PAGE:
“Our region has thrived thanks to this world-class gaming destination,” Dan Hogan, co-chairman of Destination Saratoga, said at a news conference last week at which racino employees spoke for job preservation.

Saratoga Casino and Raceway spokeswoman Rita Cox said a full-gaming casino elsewhere in the region competing with its VLTs “would definitely hurt. It could cost a couple of hundred jobs.”

The site decision will be made by a state gaming commission. In his Jan. 8 State of the State speech, Gov. Andrew Cuomo announced that the siting commission will be headed by Hobart and William Smith Colleges President Mark Gearan and will issue a request for applications March 1. Responses will be due in June. Cuomo’s goal is to make site selection decisions by fall.

The Cuomo administration strongly pushed for passage of the constitutional amendment to legalize gambling at a limited number of locations, contending that the state loses billions of dollars every year to casinos in other states. Casinos are also seen as a way of reviving stagnated resort regions in the Catskills and Southern Tier.

The Capital Region and Saratoga County, however, are doing relatively well. They have among the state’s lowest unemployment rates and an emerging technology sector. In Saratoga Springs, tourism remains strong, and Broadway is crowded with college students, convention visitors and tourists, as well as Capital Region residents who come to the city to eat, shop or catch a movie at the new downtown cinema.

Yepsen said her concerns include maintaining Saratoga Springs’ quality of life, which she said includes strong arts and business communities and a healthy downtown, and ensuring the preservation of horse racing despite the new competition.

The Saratoga County Chamber of Commerce — the county’s largest business interest group — organized a casino information forum in December but hasn’t taken a position in the current debate. Chamber President Todd Shimkus said the group continues to seek information and await more details about how the casino sites will be selected.

From what state officials have said, applicants’ business plans and financial commitments will be major factors, while community support for a casino will also be weighed but as a lesser factor.

Shimkus said there are two different issues: the impact of locating a new casino in Saratoga Springs and the impact on Saratoga Springs if a casino is located elsewhere in the region.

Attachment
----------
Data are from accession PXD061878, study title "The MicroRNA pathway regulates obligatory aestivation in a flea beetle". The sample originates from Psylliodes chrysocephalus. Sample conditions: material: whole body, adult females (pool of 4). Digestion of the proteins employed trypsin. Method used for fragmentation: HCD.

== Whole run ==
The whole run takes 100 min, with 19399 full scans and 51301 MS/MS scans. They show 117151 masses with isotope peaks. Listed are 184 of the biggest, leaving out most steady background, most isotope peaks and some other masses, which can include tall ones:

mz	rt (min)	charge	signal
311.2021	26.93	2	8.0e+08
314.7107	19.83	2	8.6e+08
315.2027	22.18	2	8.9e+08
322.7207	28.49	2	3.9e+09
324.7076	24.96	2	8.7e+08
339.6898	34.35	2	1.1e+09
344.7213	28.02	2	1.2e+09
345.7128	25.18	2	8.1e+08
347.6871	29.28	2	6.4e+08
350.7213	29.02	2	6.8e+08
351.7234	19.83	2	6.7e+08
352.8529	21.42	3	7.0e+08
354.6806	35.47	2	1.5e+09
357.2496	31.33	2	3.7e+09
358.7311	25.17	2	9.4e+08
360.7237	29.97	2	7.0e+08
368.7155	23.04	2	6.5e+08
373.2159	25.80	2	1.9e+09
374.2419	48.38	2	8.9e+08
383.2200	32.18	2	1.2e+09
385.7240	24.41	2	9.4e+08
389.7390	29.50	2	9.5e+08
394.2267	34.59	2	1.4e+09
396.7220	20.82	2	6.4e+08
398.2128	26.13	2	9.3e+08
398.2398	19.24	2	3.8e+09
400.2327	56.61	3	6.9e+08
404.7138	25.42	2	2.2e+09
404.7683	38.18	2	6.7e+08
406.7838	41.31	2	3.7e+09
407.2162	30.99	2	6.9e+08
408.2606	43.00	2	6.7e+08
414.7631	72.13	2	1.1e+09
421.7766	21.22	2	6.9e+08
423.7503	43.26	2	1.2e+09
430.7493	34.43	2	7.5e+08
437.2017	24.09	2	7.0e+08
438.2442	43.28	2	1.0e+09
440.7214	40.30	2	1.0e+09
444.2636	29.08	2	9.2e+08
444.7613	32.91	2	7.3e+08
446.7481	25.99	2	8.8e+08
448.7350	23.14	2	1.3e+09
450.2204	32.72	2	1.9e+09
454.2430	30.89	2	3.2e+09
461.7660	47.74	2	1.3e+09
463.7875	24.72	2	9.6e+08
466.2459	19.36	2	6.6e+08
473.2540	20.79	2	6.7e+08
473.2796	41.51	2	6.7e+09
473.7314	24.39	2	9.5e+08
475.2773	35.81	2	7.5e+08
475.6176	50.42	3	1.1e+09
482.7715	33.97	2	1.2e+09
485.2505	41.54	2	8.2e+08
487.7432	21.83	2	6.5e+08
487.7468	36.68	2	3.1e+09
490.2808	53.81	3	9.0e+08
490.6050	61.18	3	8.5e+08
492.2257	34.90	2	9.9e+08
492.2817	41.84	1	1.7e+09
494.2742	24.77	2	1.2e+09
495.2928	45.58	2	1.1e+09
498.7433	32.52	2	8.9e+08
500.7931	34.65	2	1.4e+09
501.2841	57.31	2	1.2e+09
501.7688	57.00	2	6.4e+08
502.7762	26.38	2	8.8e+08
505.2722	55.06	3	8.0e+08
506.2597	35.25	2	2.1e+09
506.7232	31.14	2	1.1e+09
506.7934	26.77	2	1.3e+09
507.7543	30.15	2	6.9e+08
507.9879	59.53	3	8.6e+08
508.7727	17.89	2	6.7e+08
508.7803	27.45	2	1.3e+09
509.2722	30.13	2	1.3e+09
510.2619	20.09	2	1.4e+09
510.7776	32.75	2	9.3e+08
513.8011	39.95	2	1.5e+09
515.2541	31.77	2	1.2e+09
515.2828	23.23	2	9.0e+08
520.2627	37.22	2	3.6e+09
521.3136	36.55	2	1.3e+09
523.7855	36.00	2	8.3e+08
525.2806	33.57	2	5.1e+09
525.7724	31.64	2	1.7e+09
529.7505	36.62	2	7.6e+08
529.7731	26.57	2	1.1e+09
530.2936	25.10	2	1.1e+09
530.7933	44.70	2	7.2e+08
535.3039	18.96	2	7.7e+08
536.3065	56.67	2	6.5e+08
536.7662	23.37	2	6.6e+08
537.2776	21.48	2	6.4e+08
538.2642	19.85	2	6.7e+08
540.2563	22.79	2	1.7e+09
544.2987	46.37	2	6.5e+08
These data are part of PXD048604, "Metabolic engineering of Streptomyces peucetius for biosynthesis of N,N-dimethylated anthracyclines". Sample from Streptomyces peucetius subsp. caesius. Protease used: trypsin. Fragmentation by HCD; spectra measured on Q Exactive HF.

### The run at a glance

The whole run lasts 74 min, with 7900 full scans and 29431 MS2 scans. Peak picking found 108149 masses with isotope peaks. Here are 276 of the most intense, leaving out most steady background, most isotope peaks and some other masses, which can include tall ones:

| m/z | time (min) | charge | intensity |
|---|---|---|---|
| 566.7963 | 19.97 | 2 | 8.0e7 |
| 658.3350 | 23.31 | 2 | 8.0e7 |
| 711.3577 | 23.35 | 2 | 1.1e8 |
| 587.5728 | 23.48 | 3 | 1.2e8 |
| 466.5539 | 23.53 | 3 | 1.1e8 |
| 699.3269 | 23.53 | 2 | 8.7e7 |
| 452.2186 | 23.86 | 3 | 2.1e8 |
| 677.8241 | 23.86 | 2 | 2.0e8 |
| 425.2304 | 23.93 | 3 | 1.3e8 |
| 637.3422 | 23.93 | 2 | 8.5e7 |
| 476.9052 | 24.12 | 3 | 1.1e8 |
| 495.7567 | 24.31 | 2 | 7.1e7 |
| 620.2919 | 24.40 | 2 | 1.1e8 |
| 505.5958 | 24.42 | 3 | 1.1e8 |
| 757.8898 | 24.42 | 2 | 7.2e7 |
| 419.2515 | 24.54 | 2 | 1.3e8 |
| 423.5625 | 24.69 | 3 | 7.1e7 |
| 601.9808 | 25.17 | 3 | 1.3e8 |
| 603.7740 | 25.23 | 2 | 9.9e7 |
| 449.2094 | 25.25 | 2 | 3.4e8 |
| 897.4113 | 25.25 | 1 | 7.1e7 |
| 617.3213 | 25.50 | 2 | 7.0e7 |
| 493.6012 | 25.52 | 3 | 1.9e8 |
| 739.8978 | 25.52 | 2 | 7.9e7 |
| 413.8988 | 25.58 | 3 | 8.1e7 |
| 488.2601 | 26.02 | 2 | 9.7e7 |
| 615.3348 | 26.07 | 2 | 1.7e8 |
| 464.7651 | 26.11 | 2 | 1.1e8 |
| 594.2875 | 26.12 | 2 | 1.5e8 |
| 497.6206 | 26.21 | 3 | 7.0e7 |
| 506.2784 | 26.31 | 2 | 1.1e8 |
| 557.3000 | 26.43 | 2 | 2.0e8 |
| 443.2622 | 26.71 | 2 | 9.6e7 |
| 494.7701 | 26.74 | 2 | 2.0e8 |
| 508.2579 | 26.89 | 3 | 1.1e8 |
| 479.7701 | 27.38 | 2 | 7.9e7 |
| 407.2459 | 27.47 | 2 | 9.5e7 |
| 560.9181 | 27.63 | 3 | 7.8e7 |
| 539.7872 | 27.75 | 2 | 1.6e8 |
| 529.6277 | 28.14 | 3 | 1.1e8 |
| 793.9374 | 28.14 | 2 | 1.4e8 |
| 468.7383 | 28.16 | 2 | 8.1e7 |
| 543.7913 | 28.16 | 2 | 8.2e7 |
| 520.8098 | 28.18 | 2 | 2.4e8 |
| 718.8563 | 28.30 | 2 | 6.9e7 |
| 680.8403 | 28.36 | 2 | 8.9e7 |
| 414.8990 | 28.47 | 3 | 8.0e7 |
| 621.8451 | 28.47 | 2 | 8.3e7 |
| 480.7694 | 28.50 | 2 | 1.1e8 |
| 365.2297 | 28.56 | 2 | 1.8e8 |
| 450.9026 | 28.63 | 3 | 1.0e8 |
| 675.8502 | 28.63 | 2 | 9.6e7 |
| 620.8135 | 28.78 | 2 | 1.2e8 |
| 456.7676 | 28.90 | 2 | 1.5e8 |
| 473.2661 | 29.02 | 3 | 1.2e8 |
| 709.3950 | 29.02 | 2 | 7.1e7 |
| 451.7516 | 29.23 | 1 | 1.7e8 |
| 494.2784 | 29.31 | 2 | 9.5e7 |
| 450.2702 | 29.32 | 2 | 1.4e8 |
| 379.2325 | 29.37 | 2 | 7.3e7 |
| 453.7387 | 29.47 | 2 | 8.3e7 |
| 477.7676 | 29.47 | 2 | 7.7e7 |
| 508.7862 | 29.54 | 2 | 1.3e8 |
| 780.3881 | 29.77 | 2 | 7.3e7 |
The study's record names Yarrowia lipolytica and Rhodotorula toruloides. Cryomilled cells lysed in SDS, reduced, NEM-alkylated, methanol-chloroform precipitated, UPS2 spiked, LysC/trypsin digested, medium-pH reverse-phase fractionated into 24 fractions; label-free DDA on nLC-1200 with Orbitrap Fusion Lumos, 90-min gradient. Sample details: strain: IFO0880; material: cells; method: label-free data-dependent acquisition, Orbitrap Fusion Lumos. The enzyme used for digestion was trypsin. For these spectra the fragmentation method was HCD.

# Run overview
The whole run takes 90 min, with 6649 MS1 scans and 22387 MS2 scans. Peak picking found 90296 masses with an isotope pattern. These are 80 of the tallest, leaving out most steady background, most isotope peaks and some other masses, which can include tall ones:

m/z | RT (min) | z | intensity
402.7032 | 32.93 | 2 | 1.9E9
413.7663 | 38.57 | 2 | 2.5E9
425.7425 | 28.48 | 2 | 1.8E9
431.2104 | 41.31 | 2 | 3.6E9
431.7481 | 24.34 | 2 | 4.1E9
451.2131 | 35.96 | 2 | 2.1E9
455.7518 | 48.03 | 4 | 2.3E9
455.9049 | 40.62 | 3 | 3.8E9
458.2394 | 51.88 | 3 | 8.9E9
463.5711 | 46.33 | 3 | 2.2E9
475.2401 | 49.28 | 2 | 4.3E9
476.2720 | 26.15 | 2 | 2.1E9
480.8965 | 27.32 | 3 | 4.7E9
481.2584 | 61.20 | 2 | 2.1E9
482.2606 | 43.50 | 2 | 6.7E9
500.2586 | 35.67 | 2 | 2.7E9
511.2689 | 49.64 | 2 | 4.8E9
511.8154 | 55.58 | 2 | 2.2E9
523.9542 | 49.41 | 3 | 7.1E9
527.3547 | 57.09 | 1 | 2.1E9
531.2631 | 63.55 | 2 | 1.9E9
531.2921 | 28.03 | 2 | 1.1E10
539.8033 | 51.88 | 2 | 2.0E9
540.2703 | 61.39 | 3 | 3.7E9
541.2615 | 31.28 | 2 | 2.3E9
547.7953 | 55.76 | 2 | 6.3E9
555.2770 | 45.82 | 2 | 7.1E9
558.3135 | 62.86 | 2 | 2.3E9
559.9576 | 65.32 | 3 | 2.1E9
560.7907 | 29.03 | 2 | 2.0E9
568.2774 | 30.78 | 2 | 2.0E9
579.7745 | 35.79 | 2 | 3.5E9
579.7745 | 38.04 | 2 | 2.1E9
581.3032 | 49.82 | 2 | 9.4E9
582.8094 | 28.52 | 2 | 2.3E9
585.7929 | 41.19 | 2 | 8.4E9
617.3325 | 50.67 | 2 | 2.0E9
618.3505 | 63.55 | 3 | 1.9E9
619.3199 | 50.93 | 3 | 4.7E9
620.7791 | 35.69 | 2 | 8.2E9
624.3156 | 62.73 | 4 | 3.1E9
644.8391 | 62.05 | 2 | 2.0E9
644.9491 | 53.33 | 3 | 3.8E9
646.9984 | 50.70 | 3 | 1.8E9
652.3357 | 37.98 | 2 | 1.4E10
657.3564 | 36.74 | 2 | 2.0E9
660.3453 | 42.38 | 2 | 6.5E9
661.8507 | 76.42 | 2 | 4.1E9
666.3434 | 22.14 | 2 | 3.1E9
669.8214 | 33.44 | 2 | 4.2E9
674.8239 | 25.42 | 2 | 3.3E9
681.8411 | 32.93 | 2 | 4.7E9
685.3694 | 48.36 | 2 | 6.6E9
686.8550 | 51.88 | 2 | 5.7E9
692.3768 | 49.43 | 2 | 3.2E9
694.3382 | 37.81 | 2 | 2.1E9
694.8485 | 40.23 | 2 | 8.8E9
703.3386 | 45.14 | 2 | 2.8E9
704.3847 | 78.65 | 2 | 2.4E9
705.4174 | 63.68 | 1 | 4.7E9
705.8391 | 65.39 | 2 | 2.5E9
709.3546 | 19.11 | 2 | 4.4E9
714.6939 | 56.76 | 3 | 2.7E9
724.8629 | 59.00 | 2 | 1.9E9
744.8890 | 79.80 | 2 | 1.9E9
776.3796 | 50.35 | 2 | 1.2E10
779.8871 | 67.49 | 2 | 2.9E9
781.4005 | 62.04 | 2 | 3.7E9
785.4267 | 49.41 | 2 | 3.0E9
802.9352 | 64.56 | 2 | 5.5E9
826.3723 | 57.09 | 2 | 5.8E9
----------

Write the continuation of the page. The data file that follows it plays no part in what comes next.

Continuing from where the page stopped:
“We don’t think there’s enough information out there, particularly on the economic impact, to make an assessment one way or the other,” Shimkus said.

There are also concerns that a convention center included in the racino’s plans could draw business away from the downtown Saratoga Springs City Center — and that the racino could compete for performers with existing arts organizations like Proctors in Schenectady and the Saratoga Performing Arts Center.

At the City Council meeting, City Center President Mark Baker said the casino issue “has a lot of nuance to it and also a lot of emotion” but went on to say that the “residual impact on the downtown district could be devastating.”

Cox said the racino has been steering its staff and visitors downtown for years, and that wouldn’t change if a full casino is built.

“It won’t hurt; it will actually help, because we will be drawing more people to Saratoga,” she said.

The racino attracted 2.1 million visitors in 2013, Cox said — a number that is bound to go up if more types of gambling are offered.

Cox said people most associate the term “Las Vegas-style” with neon and multiple casinos, but that isn’t what the racino wants.

“The way we would do it is what works for Saratoga: respect for architecture, history and horses — what has made Saratoga successful for the last 150 years,” she said.

The distinction doesn’t placate opponents.

“Saratoga-style and Las Vegas-style are just talking points. They’re trying to soften what they’re selling,” countered Klepetar of SAVE Saratoga. “Saratoga-style, we don’t buy it. They’re just trying to maximize profits.”

Shimkus said whatever decision is made should be in the best interest of the Saratoga economy — but determining what that is is complicated.

“Part of the challenge is that Saratoga is a unique community in which there is already a casino. It’s hard to find something comparable,” he said.